Groups of at least 3 patients were evaluated at each dose level. Intrapatient dose escalation was not permitted. Patients were enrolled at the next higher dose if none of the 3 patients treated at a given dose level experienced a DLT. Three additional patients were enrolled at the same dose level if 1 patient experienced a DLT. When 2 or more patients in a dose level group experienced a DLT, the previous dose level was declared the MTD. An additional 10 patients were then enrolled to receive bortezomib and gemcitabine at the MTD. A patient who discontinued from the study or had interruption of treatment for reasons other than a treatment-related toxicity before completing Cycle 1 were inevaluable and replaced by another patient. Toxicities were categorized and graded according to the National Cancer Institute's Common Toxicity Criteria v. 2.0. DLT was defined as Grade 4 neutropenia or any other type of Grade ≥3 toxicity occurring in cycle 1.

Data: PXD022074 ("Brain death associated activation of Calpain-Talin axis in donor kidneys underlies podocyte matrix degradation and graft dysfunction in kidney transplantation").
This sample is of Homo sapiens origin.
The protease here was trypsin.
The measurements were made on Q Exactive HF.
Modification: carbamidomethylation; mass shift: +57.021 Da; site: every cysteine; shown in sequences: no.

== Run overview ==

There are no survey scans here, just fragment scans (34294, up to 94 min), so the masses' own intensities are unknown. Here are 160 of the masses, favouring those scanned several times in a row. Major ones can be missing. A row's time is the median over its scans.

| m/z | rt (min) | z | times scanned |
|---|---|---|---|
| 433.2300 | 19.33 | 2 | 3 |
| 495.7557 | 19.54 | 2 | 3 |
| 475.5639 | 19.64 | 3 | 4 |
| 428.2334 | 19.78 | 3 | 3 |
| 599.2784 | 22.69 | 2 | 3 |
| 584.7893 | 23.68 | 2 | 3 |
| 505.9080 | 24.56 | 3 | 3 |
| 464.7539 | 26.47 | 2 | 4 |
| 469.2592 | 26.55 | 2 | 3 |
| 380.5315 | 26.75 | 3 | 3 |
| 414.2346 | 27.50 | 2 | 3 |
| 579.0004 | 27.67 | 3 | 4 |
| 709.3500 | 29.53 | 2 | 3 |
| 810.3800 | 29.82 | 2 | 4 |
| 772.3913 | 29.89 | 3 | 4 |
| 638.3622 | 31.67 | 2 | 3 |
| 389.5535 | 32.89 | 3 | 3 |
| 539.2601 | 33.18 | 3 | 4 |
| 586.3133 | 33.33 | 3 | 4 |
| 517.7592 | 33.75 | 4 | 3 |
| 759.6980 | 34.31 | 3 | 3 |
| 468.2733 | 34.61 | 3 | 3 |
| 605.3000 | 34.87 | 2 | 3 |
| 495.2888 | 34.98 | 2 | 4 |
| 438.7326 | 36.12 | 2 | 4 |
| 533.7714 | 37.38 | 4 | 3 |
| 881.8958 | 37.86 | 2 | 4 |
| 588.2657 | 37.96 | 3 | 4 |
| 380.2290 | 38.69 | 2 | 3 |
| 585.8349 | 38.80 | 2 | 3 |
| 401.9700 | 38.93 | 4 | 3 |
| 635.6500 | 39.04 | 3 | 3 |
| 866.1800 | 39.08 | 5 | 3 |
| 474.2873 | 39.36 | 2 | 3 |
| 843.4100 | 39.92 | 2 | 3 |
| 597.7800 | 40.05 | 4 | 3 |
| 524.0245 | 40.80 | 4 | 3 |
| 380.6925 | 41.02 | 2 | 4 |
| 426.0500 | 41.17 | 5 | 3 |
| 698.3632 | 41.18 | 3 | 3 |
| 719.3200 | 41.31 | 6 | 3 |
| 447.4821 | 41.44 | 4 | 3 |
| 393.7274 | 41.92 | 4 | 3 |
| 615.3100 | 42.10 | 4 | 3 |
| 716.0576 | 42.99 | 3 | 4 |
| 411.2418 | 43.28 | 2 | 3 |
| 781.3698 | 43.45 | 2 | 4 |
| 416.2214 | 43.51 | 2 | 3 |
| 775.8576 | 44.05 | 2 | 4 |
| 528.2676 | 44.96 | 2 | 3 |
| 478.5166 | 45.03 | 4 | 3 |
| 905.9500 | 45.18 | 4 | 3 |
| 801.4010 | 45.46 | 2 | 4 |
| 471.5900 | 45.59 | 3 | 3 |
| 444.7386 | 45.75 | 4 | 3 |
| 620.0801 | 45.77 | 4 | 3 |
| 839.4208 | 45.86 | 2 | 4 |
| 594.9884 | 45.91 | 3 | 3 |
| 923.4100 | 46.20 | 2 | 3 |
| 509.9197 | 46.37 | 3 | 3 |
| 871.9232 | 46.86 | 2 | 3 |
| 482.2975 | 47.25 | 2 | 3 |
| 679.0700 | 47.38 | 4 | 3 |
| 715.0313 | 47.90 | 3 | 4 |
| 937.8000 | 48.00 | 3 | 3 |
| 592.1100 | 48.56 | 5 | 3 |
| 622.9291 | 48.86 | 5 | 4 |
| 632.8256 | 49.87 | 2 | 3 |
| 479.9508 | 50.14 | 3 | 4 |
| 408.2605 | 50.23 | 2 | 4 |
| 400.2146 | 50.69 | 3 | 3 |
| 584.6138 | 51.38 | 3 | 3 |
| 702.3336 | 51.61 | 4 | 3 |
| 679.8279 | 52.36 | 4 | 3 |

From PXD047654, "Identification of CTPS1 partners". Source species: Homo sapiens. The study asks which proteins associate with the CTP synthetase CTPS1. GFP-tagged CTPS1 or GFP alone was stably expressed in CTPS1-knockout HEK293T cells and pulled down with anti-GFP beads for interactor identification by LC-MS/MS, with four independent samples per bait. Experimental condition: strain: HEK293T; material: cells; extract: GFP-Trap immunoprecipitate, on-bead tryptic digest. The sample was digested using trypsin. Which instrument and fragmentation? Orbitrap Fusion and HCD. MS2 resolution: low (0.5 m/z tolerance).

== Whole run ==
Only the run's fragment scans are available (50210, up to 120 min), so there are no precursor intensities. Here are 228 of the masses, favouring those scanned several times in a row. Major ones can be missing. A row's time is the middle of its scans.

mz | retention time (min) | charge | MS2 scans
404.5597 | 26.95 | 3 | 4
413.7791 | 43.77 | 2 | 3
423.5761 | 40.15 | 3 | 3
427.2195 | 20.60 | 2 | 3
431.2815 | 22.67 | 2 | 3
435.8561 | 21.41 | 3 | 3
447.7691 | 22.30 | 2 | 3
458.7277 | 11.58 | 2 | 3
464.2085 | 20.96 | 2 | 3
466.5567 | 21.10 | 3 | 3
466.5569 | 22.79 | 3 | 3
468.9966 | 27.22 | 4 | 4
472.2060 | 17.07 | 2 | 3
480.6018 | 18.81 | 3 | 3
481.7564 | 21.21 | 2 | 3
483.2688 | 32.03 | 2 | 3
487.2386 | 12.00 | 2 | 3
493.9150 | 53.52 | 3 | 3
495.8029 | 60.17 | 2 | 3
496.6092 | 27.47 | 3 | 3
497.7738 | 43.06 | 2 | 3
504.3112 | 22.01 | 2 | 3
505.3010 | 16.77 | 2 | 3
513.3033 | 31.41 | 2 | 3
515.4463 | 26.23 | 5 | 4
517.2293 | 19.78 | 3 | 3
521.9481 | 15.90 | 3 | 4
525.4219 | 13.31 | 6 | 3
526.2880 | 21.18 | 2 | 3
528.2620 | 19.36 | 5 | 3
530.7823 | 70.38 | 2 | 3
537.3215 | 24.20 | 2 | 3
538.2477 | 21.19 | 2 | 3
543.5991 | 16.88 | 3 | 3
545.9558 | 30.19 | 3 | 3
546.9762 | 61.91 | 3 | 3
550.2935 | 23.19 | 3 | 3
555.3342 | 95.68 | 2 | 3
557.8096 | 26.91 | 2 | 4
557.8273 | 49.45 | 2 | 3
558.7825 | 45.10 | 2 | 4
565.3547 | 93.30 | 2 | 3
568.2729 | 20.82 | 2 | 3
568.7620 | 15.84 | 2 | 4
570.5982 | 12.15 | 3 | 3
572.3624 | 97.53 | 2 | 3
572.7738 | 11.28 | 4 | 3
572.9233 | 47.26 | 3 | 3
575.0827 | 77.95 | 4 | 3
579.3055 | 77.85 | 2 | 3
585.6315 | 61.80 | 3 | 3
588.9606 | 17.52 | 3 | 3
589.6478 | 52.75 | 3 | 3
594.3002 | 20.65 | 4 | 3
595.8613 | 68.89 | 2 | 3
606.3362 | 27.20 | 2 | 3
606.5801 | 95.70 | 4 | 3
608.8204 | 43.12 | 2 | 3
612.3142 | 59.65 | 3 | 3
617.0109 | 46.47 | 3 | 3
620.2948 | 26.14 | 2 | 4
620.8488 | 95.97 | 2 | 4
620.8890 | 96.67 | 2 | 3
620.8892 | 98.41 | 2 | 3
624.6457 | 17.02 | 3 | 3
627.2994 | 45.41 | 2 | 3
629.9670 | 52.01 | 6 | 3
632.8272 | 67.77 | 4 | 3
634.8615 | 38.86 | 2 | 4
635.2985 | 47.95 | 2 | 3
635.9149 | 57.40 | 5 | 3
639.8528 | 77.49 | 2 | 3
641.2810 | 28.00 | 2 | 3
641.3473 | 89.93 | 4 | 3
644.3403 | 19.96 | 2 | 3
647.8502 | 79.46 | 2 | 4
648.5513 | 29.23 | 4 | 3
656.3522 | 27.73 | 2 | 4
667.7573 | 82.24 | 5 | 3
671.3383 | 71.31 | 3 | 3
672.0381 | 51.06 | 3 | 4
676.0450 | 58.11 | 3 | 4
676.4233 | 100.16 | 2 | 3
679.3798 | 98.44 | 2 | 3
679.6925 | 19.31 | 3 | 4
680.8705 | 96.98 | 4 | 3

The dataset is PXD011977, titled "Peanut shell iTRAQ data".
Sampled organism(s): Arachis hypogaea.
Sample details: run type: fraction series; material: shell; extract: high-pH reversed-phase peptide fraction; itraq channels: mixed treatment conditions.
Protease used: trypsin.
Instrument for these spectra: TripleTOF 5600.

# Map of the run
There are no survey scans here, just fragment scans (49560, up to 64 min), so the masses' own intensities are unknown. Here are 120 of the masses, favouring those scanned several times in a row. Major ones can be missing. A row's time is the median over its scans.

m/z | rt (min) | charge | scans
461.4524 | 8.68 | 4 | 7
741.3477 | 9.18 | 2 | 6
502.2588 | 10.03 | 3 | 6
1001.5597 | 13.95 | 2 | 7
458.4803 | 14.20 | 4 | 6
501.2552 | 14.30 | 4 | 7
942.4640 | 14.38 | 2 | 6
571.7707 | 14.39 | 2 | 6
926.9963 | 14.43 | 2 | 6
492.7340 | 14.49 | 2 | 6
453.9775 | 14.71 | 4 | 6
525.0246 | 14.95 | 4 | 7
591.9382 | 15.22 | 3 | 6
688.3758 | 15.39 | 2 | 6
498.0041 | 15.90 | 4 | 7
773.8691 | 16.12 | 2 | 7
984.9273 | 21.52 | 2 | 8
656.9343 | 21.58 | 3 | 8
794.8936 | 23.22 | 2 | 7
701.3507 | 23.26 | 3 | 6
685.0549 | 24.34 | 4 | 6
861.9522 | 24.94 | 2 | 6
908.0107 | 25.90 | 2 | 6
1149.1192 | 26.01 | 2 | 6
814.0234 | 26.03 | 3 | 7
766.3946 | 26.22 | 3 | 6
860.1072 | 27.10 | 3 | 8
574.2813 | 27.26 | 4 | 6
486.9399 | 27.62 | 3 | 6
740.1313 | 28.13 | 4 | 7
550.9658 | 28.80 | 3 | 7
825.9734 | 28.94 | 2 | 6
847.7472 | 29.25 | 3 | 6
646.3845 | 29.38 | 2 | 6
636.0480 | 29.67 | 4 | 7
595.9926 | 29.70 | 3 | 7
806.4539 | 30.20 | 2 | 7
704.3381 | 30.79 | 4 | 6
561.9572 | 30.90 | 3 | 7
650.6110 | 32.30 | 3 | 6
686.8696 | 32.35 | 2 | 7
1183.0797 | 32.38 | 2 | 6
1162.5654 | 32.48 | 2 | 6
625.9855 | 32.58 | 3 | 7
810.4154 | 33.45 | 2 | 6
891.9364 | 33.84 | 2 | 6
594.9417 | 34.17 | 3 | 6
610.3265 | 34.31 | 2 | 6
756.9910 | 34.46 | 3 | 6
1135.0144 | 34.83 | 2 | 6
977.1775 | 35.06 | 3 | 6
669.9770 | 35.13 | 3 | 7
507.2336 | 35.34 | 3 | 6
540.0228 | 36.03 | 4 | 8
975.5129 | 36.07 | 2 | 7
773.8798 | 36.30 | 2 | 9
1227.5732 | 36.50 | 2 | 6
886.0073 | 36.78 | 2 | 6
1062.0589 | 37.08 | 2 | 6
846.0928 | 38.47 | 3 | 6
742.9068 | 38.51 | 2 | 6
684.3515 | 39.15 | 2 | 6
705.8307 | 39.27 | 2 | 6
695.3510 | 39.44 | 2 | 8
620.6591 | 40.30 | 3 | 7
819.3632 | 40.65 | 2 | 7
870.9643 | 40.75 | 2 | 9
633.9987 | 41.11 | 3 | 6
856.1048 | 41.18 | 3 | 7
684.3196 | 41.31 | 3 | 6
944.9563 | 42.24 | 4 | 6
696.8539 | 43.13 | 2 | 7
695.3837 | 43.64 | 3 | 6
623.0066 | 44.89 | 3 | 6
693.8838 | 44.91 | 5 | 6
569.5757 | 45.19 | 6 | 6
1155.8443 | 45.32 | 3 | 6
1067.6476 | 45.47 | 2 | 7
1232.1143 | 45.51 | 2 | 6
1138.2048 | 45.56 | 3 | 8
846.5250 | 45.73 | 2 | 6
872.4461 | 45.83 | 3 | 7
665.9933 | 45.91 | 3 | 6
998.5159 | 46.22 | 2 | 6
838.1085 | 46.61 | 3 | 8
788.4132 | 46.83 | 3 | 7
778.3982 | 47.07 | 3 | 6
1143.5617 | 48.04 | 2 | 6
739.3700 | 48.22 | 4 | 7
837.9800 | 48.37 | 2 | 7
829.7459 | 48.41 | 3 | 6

Gemcitabine was administered at a 25% reduced dose on Day 8 in the case of Grade 3 neutropenia and was withheld for Grade 4 neutropenia. For all other Grade ≥3 toxicities, study drugs were withheld until the toxicity returned to Grade 1 or better, at which time the study drug was restarted at a dose reduction of 25%.

The protocol was amended to allow patients with no prior therapy to enroll in a new group, designated dose level 4A (bortezomib 1.3 mg/m2 and gemcitabine 800 mg/m2) to allow assessment of the potential effect of prior chemotherapy on DLTs.

Toxicity Assessments